As a tourist, Cuba had an intoxicating effect on me (maybe it was all the rum!), making me want to learn more about it, and get closer to its people, its history, culture, music and art. The Cuban people feel like cousins to us Americans.
I loved Havana, you could see and feel how it was once considered a world-class shining modern city up until 1959 when the revolution came. Now, it's sort of frozen in time in 1959 along with rest of the country. To me, Havana, in particular, seems like a diamond in the rough, a place where beauty meets decay, a city that is patiently waiting to make a comeback to its glory days of the 1930's through 1950's.
But the big question I guess is will gambling ever be legal again in Cuba (It was outlawed right after the 1959 revolution) since it was such a big part of the economic engine that fueled the country as a top destination of pleasure and fun in its Casino-Mafia-Cabaret Show heyday? The answer to that question is certainly blowing in the tropical island breeze; but regardless, my hunch is that regardless of gambling or not, Cuba will once again become a major destination for American tourists that are looking for beaches, nightlife and great music and dance. Oh and not to mention the signature forbidden fruits of Cuba - rum and cigars.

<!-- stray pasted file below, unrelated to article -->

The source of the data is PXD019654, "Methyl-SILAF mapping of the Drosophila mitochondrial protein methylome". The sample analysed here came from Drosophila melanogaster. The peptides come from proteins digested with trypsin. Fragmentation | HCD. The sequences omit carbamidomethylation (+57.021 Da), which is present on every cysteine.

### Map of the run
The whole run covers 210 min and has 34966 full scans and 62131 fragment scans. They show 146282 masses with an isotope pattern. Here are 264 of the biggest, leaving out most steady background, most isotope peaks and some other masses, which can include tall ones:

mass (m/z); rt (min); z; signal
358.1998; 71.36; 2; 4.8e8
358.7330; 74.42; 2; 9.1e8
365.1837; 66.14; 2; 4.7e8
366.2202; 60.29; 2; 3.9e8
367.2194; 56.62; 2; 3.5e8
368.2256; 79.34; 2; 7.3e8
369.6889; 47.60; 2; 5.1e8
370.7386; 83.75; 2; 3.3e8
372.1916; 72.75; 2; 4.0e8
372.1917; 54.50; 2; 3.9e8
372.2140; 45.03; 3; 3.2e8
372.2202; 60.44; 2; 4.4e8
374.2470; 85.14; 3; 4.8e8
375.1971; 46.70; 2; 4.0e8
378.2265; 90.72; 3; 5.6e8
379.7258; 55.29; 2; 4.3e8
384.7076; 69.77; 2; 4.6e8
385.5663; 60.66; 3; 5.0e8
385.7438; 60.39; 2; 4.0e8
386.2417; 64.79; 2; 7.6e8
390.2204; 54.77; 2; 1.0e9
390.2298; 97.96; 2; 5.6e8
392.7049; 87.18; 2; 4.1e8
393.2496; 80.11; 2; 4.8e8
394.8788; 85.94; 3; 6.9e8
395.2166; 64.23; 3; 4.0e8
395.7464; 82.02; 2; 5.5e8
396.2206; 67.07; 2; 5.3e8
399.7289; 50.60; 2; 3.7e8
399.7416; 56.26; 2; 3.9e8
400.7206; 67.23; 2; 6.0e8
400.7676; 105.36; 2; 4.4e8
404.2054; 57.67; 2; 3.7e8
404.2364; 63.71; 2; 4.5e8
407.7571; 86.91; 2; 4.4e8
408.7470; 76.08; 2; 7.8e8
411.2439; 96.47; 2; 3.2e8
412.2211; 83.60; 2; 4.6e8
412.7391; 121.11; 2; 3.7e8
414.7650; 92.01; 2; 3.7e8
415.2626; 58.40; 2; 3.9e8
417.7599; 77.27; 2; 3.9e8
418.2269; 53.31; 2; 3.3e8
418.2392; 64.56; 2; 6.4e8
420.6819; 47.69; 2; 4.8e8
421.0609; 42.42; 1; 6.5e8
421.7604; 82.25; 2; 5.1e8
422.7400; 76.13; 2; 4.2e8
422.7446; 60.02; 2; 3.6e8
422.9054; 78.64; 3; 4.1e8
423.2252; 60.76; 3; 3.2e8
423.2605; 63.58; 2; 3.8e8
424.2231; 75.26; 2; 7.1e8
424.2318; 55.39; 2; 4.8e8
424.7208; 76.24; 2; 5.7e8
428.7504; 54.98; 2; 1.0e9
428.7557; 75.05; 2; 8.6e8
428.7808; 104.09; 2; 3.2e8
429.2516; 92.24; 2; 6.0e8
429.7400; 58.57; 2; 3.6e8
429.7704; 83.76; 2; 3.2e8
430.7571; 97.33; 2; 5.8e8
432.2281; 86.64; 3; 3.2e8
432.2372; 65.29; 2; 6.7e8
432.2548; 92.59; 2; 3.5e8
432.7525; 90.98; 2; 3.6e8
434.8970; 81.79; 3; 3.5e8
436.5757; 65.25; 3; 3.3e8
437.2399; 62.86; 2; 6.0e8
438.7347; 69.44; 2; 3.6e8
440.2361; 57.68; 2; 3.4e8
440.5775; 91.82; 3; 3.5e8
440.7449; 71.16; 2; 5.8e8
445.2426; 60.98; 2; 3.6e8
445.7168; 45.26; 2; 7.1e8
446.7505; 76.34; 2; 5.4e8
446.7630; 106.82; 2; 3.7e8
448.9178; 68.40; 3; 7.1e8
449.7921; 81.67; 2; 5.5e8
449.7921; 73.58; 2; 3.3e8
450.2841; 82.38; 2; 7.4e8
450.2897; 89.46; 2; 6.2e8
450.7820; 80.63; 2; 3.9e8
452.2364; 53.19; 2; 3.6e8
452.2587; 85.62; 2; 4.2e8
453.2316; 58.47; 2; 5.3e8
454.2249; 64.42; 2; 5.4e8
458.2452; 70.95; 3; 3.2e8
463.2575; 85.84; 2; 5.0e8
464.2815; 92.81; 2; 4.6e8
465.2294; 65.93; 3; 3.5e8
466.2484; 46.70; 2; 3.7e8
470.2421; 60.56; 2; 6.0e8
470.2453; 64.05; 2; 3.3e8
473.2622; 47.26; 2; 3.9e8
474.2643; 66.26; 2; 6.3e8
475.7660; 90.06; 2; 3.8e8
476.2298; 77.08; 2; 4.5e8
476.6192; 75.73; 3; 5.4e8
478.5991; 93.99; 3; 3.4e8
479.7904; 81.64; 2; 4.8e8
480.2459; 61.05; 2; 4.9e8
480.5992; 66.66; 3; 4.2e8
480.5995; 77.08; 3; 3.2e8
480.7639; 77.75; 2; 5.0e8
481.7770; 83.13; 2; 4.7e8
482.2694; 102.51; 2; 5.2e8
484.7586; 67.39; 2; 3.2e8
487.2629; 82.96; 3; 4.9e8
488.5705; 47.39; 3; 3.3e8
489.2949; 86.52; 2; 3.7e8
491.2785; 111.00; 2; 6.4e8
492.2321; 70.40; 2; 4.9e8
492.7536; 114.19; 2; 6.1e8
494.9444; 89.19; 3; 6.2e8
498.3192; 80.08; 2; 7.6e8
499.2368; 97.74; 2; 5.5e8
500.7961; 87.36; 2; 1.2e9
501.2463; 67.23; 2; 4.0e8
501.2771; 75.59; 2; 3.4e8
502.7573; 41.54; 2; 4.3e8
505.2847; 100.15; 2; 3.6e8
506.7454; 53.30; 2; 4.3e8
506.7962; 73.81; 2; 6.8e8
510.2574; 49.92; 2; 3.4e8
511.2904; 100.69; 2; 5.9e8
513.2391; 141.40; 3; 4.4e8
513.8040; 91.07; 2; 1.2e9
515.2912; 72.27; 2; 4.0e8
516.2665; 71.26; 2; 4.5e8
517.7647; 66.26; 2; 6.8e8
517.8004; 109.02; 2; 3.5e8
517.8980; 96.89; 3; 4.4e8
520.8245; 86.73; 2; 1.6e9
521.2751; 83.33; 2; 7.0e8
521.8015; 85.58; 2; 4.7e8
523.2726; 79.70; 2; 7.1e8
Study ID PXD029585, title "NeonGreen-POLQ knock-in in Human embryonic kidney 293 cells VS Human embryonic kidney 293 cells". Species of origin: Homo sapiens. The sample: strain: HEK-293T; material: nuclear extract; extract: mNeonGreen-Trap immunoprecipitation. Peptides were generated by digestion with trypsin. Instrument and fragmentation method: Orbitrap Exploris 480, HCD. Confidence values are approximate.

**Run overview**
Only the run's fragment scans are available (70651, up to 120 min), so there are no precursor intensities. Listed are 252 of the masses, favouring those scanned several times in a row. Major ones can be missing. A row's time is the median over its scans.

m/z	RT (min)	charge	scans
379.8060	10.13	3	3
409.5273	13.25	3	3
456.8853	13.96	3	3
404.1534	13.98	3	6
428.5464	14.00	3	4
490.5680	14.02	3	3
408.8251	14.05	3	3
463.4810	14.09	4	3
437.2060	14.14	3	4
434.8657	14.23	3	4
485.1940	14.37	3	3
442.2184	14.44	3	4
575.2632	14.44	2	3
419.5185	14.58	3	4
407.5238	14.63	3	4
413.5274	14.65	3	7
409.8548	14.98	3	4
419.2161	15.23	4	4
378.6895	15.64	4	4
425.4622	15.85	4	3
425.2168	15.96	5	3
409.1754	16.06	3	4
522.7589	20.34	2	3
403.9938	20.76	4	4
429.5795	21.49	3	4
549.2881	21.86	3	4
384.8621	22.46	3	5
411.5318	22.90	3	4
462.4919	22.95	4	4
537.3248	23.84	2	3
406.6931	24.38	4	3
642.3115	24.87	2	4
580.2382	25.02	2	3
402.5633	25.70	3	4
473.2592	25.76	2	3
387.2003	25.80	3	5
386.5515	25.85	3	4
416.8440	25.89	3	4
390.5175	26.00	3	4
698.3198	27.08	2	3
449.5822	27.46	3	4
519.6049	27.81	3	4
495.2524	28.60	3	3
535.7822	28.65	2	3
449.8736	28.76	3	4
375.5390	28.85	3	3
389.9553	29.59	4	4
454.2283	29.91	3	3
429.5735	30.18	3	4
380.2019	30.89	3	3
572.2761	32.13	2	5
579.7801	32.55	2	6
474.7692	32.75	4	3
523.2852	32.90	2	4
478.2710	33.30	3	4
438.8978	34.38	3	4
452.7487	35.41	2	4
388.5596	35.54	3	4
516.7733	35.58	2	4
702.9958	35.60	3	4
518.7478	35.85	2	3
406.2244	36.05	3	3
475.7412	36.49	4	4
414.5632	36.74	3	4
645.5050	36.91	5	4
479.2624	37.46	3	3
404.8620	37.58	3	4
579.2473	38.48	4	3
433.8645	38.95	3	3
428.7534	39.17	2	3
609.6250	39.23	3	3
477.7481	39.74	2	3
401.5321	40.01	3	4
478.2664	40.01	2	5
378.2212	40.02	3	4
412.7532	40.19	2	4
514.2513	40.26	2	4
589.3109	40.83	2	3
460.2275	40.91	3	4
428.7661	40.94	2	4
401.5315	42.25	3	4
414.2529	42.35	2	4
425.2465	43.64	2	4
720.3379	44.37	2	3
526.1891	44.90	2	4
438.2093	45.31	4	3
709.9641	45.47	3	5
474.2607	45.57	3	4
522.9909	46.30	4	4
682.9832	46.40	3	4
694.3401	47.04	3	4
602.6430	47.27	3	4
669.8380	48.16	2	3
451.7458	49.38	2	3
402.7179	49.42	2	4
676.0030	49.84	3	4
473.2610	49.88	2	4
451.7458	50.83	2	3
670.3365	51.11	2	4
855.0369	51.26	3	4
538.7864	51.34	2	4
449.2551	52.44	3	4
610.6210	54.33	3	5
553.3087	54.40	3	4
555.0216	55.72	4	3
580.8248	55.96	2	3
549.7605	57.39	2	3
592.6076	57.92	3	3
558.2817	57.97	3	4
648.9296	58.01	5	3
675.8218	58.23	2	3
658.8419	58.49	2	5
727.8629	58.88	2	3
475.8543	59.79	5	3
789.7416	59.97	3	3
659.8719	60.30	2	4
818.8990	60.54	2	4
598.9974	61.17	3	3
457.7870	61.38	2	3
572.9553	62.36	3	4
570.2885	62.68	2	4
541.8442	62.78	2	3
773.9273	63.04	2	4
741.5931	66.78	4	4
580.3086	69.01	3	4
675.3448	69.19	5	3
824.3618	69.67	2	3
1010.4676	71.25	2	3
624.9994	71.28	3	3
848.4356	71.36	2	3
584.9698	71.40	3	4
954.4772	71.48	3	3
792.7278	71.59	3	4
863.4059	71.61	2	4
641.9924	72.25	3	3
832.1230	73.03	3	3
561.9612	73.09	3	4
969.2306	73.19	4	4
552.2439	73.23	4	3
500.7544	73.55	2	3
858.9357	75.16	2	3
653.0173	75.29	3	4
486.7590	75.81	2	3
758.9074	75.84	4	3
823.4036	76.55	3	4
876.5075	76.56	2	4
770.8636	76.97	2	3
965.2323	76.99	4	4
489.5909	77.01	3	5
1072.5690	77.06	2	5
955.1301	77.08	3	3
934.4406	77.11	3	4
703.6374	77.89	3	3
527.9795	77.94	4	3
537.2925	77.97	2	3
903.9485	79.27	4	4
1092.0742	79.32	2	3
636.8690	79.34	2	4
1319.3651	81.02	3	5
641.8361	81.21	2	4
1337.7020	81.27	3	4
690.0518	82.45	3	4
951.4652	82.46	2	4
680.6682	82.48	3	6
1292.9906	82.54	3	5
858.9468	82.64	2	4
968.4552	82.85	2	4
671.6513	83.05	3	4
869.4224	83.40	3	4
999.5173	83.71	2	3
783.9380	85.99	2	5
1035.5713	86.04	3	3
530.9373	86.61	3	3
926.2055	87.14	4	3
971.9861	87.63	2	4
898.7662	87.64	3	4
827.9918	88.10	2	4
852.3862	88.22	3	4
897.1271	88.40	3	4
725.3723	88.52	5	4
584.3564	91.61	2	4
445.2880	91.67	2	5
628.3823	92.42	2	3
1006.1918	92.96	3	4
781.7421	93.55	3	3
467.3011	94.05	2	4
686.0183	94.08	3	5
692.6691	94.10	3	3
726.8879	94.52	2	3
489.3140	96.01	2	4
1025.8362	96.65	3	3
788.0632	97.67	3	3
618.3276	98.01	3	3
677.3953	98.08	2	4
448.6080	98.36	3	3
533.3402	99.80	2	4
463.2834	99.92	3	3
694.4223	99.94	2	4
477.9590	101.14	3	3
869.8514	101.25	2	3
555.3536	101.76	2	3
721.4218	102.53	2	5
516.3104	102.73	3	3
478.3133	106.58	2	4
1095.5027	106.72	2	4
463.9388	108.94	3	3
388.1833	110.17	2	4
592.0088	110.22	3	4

It is recommended that you visit Cuba sooner than later, potentially before the Starbucks and McDonalds and Walmarts go in there. Experience it now in its true raw state. If you have 6 or more people in your group ready to go, let me know and I'll help you design a customized people-to-people legal tour of Cuba - the pearl of the Antilles.
Jack Witt, MS, CPT
Fitness and Health Coach
"Get Fit with Witt"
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310.562.5629 Cell / 818.760.3891 Main